How to Install Multi Conductor Cable Wire

Consumers have probably been in this position many times. Often they see a great sale on a new high-definition television or a set of speakers, at a price too good to pass up. They get the television or speakers out of the store, into their cars (if they don’t get it delivered, that is), and get it into their living rooms or offices.

Some of these electronic products are meant to be the centerpiece of the room or office, and so customers will set it up accordingly, building it out and placing it in the middle of in a setting such as a home entertainment center (or making plans to eventually get one that complements the TV or the speakers, and the room itself).

Installing your own multi-conductor wiring and cables can be great for saving money and making sure that the wiring and cable system works with the décor of your home or office.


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    Take the necessary precautions. Attempting to install a multi-conductor wiring or cables yourself can involve a fair amount of risk. You can not only damage the area you’re attempting to work on, but you can also cause yourself injury from faulty wiring, especially if there’s electricity running.
    • If you haven’t previously installed cables and wires yourself, familiarize yourself with the proper tools and skills needed for the project. Any wires you use should meet local building and fire codes.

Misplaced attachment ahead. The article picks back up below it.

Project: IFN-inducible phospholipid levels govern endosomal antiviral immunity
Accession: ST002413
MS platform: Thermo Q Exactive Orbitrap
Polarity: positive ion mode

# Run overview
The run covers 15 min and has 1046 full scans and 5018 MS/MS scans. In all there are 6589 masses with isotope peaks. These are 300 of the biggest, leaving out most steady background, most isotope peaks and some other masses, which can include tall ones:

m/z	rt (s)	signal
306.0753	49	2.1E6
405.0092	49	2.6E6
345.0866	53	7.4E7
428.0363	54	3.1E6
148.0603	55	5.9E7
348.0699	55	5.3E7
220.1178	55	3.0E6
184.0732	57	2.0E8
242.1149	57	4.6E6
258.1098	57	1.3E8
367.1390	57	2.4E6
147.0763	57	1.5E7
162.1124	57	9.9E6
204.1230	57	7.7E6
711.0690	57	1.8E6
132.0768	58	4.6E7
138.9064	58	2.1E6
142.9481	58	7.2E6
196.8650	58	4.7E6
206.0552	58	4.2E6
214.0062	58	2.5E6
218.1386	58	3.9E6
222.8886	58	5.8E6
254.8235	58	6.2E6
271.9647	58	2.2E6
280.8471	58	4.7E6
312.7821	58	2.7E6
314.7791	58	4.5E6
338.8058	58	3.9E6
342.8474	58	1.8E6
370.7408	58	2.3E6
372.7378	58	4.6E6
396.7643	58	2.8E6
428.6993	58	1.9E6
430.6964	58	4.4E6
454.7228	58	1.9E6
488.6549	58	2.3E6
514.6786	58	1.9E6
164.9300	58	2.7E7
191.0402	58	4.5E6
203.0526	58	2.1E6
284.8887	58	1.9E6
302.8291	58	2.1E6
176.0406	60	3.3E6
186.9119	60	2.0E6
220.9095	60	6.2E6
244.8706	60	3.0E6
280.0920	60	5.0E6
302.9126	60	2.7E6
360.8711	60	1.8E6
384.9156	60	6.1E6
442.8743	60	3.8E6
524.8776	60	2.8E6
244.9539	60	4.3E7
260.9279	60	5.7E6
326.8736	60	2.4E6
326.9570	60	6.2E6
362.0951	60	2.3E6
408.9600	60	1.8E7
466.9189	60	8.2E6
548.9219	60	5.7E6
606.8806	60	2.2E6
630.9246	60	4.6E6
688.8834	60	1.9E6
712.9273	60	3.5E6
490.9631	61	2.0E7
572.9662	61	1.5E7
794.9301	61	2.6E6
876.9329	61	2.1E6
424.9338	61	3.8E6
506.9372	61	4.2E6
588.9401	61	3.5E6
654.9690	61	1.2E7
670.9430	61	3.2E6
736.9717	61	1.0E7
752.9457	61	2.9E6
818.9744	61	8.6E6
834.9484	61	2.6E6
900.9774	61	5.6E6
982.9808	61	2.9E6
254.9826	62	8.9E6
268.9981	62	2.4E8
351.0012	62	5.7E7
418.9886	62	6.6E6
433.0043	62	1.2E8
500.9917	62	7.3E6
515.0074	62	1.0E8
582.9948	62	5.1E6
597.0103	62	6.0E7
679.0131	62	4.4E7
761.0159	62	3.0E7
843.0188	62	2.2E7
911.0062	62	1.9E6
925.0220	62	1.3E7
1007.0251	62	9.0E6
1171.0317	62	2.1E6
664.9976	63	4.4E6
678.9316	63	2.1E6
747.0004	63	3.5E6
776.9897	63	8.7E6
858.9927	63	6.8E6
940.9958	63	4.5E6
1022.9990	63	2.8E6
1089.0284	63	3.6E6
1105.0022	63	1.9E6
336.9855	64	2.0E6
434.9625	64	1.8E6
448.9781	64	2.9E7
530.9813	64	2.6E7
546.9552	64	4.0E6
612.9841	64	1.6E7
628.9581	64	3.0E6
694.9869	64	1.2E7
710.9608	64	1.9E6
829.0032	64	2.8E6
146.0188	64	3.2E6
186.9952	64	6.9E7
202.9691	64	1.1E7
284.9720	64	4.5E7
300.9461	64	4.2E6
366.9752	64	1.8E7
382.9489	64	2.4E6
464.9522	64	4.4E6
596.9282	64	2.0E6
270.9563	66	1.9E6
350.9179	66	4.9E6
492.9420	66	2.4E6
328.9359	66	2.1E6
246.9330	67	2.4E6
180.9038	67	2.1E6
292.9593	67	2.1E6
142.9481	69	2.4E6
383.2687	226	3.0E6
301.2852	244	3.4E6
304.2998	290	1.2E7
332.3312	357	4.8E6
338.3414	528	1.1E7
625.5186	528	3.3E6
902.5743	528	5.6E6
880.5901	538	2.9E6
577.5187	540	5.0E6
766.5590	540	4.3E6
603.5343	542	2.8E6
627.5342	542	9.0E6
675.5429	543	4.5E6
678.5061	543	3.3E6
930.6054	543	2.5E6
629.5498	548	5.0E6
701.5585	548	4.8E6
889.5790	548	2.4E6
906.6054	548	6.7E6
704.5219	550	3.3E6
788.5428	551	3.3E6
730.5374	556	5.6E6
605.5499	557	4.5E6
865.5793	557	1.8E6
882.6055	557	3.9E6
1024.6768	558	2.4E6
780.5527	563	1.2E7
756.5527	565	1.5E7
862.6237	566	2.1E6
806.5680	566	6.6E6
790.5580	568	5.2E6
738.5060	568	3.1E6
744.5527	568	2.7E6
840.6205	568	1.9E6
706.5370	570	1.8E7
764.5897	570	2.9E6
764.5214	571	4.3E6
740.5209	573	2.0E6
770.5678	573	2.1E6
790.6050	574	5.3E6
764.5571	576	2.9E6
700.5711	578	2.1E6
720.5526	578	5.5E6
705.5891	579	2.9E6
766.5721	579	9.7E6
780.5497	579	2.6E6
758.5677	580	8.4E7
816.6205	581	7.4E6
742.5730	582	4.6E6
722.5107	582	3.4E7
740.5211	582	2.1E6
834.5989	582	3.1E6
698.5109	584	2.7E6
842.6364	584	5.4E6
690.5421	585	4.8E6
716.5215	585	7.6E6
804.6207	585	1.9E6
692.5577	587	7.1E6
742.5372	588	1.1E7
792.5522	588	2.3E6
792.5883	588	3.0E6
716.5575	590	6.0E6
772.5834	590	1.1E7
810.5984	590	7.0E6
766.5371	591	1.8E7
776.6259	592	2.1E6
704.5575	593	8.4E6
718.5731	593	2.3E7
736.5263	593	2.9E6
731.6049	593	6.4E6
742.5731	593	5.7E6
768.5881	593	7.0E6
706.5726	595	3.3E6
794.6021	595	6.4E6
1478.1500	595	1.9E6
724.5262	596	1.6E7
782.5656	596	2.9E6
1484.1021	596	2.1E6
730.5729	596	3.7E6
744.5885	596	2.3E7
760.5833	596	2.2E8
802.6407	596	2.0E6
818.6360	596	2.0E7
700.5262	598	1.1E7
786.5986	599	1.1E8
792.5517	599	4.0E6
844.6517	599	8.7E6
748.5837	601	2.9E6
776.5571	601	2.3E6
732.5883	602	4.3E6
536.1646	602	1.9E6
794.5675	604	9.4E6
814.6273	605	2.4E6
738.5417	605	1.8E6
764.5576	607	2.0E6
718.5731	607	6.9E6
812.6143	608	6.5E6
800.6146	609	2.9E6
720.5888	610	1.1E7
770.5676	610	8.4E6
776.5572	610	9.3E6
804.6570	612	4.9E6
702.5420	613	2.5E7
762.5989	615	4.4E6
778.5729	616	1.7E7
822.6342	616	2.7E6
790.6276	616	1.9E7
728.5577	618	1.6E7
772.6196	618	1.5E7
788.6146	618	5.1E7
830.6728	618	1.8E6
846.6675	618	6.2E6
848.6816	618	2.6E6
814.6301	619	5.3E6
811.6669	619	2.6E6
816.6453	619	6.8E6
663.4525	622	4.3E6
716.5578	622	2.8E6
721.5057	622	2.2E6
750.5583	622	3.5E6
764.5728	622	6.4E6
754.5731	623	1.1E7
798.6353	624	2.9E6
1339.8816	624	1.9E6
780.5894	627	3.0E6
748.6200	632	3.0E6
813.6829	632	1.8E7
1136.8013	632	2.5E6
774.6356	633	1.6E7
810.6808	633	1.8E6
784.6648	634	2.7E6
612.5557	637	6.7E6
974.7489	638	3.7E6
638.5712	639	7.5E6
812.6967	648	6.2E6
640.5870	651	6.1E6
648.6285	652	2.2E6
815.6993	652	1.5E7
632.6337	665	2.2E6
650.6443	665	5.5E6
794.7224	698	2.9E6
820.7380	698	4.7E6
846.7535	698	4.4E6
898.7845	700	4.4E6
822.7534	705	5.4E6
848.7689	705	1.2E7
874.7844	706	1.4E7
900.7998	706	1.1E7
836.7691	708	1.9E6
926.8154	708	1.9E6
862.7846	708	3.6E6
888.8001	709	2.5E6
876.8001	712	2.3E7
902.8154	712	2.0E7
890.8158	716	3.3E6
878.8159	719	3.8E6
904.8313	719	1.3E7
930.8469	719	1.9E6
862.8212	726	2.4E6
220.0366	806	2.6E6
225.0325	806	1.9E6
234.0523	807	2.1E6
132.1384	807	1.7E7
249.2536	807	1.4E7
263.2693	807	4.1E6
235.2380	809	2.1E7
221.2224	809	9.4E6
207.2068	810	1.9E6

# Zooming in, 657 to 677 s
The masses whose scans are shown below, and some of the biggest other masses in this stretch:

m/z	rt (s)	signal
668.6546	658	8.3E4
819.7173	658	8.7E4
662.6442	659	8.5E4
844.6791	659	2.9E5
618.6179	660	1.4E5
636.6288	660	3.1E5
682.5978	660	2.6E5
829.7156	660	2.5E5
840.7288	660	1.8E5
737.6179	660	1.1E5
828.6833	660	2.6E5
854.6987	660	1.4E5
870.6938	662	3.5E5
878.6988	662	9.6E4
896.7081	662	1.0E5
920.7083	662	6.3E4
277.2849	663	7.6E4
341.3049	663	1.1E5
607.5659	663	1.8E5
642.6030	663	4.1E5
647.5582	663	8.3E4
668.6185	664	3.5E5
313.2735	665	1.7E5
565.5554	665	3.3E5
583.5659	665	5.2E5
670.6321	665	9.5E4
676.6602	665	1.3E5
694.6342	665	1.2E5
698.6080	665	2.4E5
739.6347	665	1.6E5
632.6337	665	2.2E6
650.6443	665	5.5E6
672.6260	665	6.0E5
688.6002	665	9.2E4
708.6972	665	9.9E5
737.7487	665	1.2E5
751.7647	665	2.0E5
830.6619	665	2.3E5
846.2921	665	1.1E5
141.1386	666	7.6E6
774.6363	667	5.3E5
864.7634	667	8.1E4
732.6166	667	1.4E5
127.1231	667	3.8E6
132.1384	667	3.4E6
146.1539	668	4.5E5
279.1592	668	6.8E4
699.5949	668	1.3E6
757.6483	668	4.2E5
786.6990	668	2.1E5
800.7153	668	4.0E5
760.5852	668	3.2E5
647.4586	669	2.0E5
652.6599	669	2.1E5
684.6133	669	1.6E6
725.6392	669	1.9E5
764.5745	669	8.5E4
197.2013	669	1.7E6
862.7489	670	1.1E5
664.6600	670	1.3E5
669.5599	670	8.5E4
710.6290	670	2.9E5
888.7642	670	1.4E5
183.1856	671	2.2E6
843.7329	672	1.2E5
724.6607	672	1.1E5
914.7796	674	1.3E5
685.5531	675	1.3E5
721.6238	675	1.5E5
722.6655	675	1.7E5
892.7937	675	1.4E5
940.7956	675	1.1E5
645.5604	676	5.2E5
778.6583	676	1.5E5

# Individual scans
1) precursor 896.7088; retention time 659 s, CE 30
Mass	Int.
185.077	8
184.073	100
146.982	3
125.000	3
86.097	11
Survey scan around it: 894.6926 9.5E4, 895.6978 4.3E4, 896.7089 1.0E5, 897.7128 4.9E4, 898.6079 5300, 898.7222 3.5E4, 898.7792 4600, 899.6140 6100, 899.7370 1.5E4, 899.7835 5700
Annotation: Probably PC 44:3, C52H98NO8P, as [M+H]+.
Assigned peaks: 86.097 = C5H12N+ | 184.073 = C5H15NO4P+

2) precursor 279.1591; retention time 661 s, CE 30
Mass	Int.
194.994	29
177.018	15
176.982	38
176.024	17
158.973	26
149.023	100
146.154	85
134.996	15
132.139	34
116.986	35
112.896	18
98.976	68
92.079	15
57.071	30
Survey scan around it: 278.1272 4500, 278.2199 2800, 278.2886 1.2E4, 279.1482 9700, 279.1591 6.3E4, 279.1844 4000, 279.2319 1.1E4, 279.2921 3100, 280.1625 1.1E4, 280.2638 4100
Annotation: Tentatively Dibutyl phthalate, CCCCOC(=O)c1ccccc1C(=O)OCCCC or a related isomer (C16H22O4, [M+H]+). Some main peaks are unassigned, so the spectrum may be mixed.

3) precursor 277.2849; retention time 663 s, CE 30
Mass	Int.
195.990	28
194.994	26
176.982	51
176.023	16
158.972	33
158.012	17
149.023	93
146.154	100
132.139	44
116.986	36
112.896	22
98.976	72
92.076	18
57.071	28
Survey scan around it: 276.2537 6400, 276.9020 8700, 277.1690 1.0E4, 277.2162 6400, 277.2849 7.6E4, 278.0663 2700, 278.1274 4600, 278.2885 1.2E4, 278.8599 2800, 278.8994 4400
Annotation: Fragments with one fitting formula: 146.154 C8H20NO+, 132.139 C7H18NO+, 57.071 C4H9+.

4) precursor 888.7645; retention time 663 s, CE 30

• If the house you are installing the wire in is still under construction, consult and follow the builder’s safety procedures—especially those having to do with using and storing extension cords and power tools.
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    Gather the right tools and supplies. In order to perform a project successfully, you need to make sure you have the right tools at hand.
    • For most projects, common tools include hammers, tape measures, small levels, linesman pliers, wire cutters and strippers, and laser levels or chalk lines. Most common drills should be ½” or larger.
    • You may also need spade bits from ¼” to 1 ½”. Other common tools for a wiring project include step ladders, wire labels, electrical tape, wire ties and attachments, nail plates, junction boxes, and backless brackets or P-rings.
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    Learn about the wires and cables available. Multi-conductor cables are designed for a diverse range of communications applications.
    • These include the common household uses such as audio and video systems, but can also include more advanced applications such as public address systems, actuator controls, remote control circuits, and data transmission. For in-wall installations of speaker and audio/video cables, use UL-rated wire labeled CL2 or CL3. For installing Ethernet cable, use CM, CMR, or CMP wire.